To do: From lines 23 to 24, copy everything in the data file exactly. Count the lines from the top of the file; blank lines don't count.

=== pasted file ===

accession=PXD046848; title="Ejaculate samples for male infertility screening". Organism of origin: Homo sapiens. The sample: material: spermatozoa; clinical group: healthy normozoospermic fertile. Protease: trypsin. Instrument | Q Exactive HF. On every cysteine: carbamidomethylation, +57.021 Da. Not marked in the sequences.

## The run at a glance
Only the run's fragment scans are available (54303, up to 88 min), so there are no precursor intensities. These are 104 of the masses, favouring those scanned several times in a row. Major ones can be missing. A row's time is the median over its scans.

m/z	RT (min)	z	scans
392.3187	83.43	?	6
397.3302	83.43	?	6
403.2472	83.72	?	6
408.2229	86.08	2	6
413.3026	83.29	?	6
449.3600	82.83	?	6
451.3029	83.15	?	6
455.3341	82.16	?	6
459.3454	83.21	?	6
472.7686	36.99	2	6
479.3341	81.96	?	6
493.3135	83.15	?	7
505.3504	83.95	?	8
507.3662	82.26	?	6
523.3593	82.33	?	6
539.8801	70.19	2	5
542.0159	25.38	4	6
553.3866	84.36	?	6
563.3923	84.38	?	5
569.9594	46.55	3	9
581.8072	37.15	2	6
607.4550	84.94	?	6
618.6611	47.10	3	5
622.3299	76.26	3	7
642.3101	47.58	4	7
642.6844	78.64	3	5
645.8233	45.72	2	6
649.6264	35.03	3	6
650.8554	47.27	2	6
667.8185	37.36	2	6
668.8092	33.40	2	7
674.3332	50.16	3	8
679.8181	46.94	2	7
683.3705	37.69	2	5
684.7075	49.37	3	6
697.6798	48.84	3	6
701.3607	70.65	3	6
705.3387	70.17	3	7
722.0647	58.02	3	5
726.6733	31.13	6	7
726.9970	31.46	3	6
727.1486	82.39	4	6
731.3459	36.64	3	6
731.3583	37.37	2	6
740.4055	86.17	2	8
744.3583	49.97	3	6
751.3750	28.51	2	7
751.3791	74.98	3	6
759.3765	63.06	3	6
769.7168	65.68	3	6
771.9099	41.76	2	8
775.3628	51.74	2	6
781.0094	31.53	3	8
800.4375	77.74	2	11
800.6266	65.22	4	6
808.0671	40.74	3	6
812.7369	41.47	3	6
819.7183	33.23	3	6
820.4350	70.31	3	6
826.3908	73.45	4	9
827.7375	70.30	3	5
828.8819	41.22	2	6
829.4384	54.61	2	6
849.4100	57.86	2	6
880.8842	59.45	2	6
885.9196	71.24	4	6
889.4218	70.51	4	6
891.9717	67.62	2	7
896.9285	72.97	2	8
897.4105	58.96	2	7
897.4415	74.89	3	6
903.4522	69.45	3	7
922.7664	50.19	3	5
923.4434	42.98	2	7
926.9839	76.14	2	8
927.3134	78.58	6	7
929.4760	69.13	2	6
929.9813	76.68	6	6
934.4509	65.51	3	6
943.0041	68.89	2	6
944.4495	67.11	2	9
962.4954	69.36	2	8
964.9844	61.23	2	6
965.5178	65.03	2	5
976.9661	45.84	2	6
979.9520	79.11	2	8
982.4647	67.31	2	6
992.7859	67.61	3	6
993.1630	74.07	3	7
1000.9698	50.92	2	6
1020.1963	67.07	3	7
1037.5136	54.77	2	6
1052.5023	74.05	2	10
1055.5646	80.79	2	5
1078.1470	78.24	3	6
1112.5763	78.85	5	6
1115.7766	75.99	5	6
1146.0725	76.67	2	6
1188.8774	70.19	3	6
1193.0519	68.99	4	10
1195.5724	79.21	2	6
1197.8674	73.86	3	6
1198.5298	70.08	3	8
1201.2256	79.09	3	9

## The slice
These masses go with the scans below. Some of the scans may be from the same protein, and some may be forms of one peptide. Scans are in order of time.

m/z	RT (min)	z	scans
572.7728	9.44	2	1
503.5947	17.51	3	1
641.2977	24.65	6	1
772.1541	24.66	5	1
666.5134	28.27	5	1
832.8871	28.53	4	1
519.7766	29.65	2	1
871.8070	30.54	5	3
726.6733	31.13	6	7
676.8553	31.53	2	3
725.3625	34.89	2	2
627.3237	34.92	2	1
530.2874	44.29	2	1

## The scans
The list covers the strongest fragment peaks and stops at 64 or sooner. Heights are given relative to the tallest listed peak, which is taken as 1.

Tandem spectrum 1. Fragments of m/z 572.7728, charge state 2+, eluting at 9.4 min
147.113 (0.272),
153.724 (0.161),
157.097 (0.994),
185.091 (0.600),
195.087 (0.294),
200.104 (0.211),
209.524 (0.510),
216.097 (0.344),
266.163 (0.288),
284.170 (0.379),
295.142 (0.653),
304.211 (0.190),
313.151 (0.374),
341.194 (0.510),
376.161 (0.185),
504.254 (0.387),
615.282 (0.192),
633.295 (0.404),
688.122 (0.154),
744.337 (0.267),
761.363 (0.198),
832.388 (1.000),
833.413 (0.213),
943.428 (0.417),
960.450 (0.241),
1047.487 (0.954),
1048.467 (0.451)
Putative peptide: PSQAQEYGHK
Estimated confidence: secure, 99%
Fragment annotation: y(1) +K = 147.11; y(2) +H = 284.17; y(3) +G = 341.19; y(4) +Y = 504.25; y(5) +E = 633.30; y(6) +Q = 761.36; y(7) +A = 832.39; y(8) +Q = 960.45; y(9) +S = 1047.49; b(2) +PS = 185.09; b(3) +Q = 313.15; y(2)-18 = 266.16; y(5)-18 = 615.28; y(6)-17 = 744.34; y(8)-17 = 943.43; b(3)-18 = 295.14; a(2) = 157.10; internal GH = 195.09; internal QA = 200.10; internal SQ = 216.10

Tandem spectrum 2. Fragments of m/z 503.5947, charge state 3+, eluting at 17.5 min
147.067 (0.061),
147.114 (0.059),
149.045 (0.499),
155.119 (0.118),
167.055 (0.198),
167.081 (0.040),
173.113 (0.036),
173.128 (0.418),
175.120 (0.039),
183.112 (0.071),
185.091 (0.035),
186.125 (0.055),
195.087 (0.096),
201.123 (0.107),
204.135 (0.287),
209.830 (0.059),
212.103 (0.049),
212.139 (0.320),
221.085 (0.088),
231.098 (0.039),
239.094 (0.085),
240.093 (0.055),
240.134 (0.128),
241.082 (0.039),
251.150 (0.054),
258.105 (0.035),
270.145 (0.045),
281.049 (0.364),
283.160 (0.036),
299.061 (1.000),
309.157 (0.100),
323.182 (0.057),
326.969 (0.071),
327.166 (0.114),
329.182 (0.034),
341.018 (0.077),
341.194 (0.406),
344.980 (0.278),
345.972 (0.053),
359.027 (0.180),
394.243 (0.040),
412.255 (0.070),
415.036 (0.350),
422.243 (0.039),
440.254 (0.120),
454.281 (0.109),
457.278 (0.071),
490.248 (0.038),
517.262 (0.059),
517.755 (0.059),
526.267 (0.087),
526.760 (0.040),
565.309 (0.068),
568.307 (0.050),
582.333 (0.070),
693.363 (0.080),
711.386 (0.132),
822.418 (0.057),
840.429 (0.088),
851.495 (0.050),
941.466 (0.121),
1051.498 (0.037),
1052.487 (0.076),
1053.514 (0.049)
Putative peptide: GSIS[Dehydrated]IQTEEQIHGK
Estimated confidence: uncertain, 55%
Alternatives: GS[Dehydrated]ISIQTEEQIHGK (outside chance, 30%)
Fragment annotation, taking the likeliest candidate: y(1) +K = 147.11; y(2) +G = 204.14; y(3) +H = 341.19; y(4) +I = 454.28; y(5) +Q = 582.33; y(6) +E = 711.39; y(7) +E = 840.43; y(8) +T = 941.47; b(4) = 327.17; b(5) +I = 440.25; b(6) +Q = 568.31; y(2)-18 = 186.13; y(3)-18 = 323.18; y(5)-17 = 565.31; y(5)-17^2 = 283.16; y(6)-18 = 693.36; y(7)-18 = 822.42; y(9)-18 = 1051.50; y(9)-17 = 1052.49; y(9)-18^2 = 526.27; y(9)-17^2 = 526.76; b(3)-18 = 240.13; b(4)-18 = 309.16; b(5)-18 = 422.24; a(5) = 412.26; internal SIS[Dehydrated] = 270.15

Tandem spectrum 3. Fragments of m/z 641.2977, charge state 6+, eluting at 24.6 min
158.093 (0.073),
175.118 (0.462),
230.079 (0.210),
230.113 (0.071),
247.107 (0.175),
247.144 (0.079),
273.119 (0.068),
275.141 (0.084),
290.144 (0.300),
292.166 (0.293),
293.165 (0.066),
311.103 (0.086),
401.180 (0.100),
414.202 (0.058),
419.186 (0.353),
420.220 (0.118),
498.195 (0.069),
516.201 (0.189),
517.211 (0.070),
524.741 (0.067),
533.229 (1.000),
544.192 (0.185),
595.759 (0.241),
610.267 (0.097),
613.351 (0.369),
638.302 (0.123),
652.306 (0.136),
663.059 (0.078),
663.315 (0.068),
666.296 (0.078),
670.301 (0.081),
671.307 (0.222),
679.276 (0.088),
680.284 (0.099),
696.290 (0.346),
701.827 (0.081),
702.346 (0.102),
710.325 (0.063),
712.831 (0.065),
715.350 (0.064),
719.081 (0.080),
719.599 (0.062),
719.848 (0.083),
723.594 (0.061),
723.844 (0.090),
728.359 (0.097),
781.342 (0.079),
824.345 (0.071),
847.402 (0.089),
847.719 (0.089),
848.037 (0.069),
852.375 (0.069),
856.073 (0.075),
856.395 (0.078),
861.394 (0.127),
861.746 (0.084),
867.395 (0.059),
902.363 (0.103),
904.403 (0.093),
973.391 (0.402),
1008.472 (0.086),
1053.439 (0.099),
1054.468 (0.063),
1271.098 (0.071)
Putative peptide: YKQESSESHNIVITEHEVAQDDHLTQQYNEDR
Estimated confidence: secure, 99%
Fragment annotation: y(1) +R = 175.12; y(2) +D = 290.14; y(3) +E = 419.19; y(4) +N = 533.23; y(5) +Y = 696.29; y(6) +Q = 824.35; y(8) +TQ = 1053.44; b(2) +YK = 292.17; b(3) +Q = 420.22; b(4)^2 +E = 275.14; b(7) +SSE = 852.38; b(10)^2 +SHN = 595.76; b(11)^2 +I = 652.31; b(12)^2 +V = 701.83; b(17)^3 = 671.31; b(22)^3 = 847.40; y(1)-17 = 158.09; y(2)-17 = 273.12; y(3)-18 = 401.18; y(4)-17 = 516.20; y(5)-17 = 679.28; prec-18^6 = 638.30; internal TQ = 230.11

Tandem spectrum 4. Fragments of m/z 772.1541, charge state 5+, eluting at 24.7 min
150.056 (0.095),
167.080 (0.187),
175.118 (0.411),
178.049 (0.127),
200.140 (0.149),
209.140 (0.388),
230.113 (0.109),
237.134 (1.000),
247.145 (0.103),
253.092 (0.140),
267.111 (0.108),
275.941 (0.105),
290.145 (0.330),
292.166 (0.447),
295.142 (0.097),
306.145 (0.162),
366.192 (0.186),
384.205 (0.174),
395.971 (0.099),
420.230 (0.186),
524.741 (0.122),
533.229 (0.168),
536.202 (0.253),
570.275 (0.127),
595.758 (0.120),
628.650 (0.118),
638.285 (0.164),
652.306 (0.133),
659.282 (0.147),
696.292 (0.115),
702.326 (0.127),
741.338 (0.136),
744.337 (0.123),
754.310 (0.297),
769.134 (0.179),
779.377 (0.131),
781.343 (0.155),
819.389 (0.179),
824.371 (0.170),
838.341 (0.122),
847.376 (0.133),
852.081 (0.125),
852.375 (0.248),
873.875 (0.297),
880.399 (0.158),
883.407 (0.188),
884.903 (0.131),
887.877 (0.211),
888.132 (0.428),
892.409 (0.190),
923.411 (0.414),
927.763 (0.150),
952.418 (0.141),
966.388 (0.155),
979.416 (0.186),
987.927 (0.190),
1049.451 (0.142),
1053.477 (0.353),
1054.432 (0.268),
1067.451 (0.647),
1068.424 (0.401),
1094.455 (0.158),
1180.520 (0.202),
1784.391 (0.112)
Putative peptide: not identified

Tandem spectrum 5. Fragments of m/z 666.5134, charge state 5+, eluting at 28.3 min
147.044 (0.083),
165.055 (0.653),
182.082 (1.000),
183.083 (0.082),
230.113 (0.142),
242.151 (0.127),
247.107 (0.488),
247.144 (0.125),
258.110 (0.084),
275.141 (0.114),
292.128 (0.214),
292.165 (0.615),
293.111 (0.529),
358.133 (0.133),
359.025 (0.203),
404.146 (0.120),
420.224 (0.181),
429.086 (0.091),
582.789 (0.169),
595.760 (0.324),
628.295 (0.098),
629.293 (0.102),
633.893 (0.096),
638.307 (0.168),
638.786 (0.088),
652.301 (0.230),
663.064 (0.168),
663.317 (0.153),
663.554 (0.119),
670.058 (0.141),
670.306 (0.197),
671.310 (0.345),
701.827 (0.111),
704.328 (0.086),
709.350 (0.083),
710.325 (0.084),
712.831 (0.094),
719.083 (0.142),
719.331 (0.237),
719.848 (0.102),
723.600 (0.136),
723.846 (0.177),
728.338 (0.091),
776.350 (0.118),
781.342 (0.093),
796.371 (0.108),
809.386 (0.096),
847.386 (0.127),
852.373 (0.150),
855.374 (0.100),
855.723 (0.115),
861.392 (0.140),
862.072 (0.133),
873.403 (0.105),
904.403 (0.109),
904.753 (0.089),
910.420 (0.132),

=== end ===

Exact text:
563.3923	84.38	?	5
569.9594	46.55	3	9